Philly NAACP president talks about George Floyd protests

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Philadelphia NAACP President Rodney Muhammad speaks at a peaceful protest at City Hall. (Kimberly Paynter/WHYY)

Philadelphia NAACP President Rodney Muhammad speaks at a peaceful protest at City Hall. (Kimberly Paynter/WHYY)

Unrest and looting shook Philadelphia over the weekend, but the city also witnessed peaceful rallies and protests to decry the death of George Floyd, the Black man who died one week ago at the hands of a white Minneapolis police officer. The officer has been charged with third degree murder and manslaughter.

One speaker over the weekend at City Hall in Philadelphia was Minister Rodney Muhammad, president of the Philadelphia chapter of the NAACP, the country’s oldest and largest nonpartisan civil rights organization.

He joined Morning Edition host Jennifer Lynn to talk about the turbulent weekend in Philadelphia.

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Minister Muhammad, welcome.

Well, thank you for having me. Good morning.

Pleasure to have you, sir. There are many layers to our story of police brutality and the fight for justice for all people. What is unique about the anger and sadness being expressed in Philadelphia now?

Well, to be honest, for Black America, when we saw the horrific ordeal of that video of George Floyd’s life being strangled right out of him, it was another addition to a long set of chapters of police brutality that we suffered in this country. We have never resolved this problem. The police, they represent the enforcers of a racist system. That’s the universe that Black people live in. So it’s the straw that broke the camel’s back. Some say it’s the drop of water that caused the cup to overflow. We reached the boiling point, a tipping point. We can see that America, Black and white, is upset about this. I think that people are open to conversation. It doesn’t look like this is going to go away as fast as some may have hoped.

Yeah, and you addressed a peaceful crowd yesterday in front of City Hall. What message did you most fervently want to share with the people who gathered with you?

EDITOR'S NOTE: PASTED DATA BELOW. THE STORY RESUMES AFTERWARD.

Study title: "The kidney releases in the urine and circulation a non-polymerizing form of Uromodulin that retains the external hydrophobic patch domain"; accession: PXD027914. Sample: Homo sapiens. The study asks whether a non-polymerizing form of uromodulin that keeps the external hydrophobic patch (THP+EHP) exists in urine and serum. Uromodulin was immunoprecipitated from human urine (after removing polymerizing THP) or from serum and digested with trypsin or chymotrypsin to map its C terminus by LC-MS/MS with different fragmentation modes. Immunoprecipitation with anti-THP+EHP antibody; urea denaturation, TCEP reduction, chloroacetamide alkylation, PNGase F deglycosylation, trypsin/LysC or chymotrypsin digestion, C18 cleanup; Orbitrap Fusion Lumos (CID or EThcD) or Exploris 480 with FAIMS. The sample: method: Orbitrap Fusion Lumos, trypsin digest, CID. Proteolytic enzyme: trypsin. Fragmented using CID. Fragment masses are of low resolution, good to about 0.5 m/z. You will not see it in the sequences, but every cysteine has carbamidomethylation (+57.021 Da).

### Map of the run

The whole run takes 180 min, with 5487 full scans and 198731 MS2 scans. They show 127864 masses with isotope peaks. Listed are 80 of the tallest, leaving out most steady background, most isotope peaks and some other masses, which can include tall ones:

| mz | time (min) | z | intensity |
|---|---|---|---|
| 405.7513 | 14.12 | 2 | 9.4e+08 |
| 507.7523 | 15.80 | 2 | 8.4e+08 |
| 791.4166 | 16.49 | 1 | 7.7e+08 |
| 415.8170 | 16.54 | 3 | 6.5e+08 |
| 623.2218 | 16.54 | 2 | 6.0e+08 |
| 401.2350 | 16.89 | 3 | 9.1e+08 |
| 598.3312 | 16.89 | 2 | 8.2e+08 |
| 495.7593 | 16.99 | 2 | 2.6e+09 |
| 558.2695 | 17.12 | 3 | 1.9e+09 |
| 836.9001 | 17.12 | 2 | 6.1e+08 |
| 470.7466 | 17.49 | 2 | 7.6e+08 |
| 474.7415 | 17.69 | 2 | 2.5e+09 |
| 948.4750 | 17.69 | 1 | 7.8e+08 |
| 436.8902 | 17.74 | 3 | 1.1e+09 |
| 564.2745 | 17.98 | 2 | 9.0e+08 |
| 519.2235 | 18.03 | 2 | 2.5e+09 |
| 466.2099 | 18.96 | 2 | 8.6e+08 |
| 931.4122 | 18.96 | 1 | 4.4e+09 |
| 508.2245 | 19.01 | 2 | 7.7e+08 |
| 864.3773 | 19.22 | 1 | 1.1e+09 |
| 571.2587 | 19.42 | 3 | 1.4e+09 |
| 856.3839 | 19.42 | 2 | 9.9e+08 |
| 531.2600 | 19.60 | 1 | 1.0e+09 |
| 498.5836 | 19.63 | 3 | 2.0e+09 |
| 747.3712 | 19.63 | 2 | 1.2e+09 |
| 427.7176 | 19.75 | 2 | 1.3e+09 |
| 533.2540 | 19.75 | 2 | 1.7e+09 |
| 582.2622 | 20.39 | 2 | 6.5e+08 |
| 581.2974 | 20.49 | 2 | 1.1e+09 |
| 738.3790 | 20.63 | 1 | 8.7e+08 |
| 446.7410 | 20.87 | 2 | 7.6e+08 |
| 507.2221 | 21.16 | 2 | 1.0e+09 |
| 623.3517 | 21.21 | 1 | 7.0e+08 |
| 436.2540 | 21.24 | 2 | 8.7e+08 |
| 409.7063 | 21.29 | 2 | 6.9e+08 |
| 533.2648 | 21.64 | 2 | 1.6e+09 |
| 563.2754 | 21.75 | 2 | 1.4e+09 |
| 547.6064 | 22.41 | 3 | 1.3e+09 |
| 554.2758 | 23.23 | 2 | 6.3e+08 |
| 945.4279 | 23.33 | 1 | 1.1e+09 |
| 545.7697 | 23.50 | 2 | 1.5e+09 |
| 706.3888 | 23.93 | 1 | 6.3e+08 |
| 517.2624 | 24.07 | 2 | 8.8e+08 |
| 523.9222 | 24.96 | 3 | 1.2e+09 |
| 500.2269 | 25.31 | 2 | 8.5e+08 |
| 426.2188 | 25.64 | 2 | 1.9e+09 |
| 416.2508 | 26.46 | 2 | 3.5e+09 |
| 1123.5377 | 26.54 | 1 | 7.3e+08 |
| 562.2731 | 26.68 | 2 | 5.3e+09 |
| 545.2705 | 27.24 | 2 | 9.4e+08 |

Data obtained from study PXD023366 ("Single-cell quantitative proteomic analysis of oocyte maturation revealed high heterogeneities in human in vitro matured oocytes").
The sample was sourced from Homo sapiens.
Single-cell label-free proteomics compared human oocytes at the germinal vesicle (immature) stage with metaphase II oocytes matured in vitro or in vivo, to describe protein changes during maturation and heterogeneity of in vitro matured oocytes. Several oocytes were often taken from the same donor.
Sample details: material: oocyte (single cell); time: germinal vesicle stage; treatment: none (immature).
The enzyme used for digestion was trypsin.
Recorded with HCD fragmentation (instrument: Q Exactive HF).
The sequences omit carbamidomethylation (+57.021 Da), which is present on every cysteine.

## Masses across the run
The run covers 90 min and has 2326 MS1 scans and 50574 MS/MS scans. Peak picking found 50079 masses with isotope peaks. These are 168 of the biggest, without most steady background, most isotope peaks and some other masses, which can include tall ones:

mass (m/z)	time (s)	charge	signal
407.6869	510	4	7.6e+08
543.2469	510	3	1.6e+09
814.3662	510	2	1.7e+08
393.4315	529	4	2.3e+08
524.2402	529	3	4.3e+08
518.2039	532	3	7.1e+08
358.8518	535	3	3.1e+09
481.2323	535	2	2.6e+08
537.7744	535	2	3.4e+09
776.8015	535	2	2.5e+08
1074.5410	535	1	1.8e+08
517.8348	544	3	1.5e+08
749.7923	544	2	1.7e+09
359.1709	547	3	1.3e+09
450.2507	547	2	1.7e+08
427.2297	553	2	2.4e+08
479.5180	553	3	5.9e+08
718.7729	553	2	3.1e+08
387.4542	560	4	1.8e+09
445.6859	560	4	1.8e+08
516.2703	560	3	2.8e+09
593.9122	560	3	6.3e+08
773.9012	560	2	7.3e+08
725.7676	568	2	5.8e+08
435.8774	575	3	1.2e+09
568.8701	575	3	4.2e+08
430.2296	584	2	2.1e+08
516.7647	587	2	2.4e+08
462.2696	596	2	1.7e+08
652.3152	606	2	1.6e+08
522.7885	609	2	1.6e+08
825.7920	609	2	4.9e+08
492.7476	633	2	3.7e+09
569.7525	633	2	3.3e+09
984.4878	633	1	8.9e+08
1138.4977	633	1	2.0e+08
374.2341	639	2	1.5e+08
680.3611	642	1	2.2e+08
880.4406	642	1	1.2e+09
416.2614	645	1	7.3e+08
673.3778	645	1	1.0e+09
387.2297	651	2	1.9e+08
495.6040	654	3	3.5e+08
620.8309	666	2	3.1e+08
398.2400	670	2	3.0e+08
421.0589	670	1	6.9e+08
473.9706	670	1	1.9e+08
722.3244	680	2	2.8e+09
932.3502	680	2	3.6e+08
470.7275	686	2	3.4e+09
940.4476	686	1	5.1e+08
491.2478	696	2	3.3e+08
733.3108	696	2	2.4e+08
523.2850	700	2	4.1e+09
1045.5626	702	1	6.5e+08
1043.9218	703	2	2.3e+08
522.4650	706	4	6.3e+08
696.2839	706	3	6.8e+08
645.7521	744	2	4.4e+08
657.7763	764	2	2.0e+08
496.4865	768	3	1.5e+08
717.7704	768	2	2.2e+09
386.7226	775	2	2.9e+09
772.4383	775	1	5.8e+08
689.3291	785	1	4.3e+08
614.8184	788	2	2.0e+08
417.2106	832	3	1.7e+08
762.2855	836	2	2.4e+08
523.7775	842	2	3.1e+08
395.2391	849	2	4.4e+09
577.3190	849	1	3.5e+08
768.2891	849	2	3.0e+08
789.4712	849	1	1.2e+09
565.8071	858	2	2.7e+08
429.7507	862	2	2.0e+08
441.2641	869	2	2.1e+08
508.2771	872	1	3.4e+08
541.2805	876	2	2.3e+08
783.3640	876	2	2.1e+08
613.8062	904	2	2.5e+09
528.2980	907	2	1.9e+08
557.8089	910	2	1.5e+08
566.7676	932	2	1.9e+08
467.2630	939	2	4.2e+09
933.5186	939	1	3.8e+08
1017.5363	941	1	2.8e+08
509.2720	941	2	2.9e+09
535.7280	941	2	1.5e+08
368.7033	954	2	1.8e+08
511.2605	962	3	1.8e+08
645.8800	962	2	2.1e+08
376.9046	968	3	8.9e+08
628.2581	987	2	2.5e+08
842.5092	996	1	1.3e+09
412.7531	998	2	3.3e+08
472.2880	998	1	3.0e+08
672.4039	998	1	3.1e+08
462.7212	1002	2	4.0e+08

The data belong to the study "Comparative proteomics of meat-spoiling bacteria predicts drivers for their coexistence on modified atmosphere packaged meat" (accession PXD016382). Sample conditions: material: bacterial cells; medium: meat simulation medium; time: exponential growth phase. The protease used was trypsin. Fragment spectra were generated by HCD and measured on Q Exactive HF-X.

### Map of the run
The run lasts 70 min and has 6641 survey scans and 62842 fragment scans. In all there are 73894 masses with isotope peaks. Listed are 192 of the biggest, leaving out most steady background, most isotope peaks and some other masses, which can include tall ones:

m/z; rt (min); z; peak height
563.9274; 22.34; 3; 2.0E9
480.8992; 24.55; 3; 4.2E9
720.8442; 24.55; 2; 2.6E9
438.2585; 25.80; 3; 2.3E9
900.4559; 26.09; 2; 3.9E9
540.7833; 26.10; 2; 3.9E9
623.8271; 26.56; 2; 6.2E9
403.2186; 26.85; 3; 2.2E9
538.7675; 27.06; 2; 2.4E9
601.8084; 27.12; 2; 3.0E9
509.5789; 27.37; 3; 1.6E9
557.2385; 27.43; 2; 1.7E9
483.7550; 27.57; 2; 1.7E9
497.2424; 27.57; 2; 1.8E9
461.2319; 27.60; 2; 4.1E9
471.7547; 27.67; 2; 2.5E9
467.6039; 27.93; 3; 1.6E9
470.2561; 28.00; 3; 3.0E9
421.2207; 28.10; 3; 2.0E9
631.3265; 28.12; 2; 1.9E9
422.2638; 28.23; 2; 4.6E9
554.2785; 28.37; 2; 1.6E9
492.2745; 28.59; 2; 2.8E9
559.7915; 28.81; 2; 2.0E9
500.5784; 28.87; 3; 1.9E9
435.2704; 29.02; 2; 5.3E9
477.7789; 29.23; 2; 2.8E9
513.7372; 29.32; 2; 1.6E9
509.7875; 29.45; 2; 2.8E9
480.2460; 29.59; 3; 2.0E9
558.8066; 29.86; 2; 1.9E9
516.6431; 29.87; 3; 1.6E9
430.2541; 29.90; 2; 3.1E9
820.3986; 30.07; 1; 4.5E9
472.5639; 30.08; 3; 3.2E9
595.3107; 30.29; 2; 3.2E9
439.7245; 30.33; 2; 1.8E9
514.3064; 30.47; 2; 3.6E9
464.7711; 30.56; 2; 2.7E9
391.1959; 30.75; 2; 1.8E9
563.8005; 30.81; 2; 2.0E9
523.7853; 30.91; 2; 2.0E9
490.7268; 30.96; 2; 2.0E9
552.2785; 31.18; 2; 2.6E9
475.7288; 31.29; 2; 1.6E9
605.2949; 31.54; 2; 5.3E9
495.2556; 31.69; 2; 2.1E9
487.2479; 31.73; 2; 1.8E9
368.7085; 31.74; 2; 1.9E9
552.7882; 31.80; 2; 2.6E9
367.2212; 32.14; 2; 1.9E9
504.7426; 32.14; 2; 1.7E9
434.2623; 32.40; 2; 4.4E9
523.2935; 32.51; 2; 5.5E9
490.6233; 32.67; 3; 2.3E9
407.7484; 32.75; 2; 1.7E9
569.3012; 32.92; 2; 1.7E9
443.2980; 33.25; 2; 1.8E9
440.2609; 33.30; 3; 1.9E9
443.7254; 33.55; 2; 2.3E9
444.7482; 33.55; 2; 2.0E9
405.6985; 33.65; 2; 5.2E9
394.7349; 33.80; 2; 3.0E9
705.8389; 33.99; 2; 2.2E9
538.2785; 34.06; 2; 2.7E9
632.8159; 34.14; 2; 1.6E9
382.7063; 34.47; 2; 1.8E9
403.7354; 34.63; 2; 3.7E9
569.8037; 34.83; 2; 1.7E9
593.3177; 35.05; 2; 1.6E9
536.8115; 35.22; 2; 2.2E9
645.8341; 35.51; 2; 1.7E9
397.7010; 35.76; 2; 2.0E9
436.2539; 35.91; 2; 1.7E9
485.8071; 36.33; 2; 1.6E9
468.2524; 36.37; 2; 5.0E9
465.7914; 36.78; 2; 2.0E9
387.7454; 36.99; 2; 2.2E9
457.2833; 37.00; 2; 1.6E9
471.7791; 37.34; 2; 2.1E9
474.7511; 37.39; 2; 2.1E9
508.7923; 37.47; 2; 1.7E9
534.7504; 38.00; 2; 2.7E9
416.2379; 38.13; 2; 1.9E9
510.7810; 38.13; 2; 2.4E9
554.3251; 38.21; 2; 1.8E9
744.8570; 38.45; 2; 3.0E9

There’s been a problem in our struggle even since the ‘60s and well-meaning whites who have worked hard with Dr. King and others to try to end some of the …{inaudible} they saw Black people living in and not being able to vote. There are some things that happen to Black people that are very clear to white America that injustices are being done to us. But there are other systemic things that are very, very difficult for white America to see, as they have expressed. And because of the difficulty in seeing the disparities and the unequal way we’re dealt with, it becomes difficult to really do something effective about police brutality.

So our message yesterday was at this time, we should be having a conversation about the difficult decision of reassigning white police officers to white areas of the cities of America, and reassigning officers of color to those communities that are identifiably Black or African American and brown people until something is done on a large scale therapeutic level. We’ll keep counting bodies in the morgue because [of] the sickness that is expressed by too many white officers. We don’t have time to treat it [with] on-the-job training while they are overseeing Black people in neighborhoods primarily populated by us with a whole host of disadvantaging circumstances.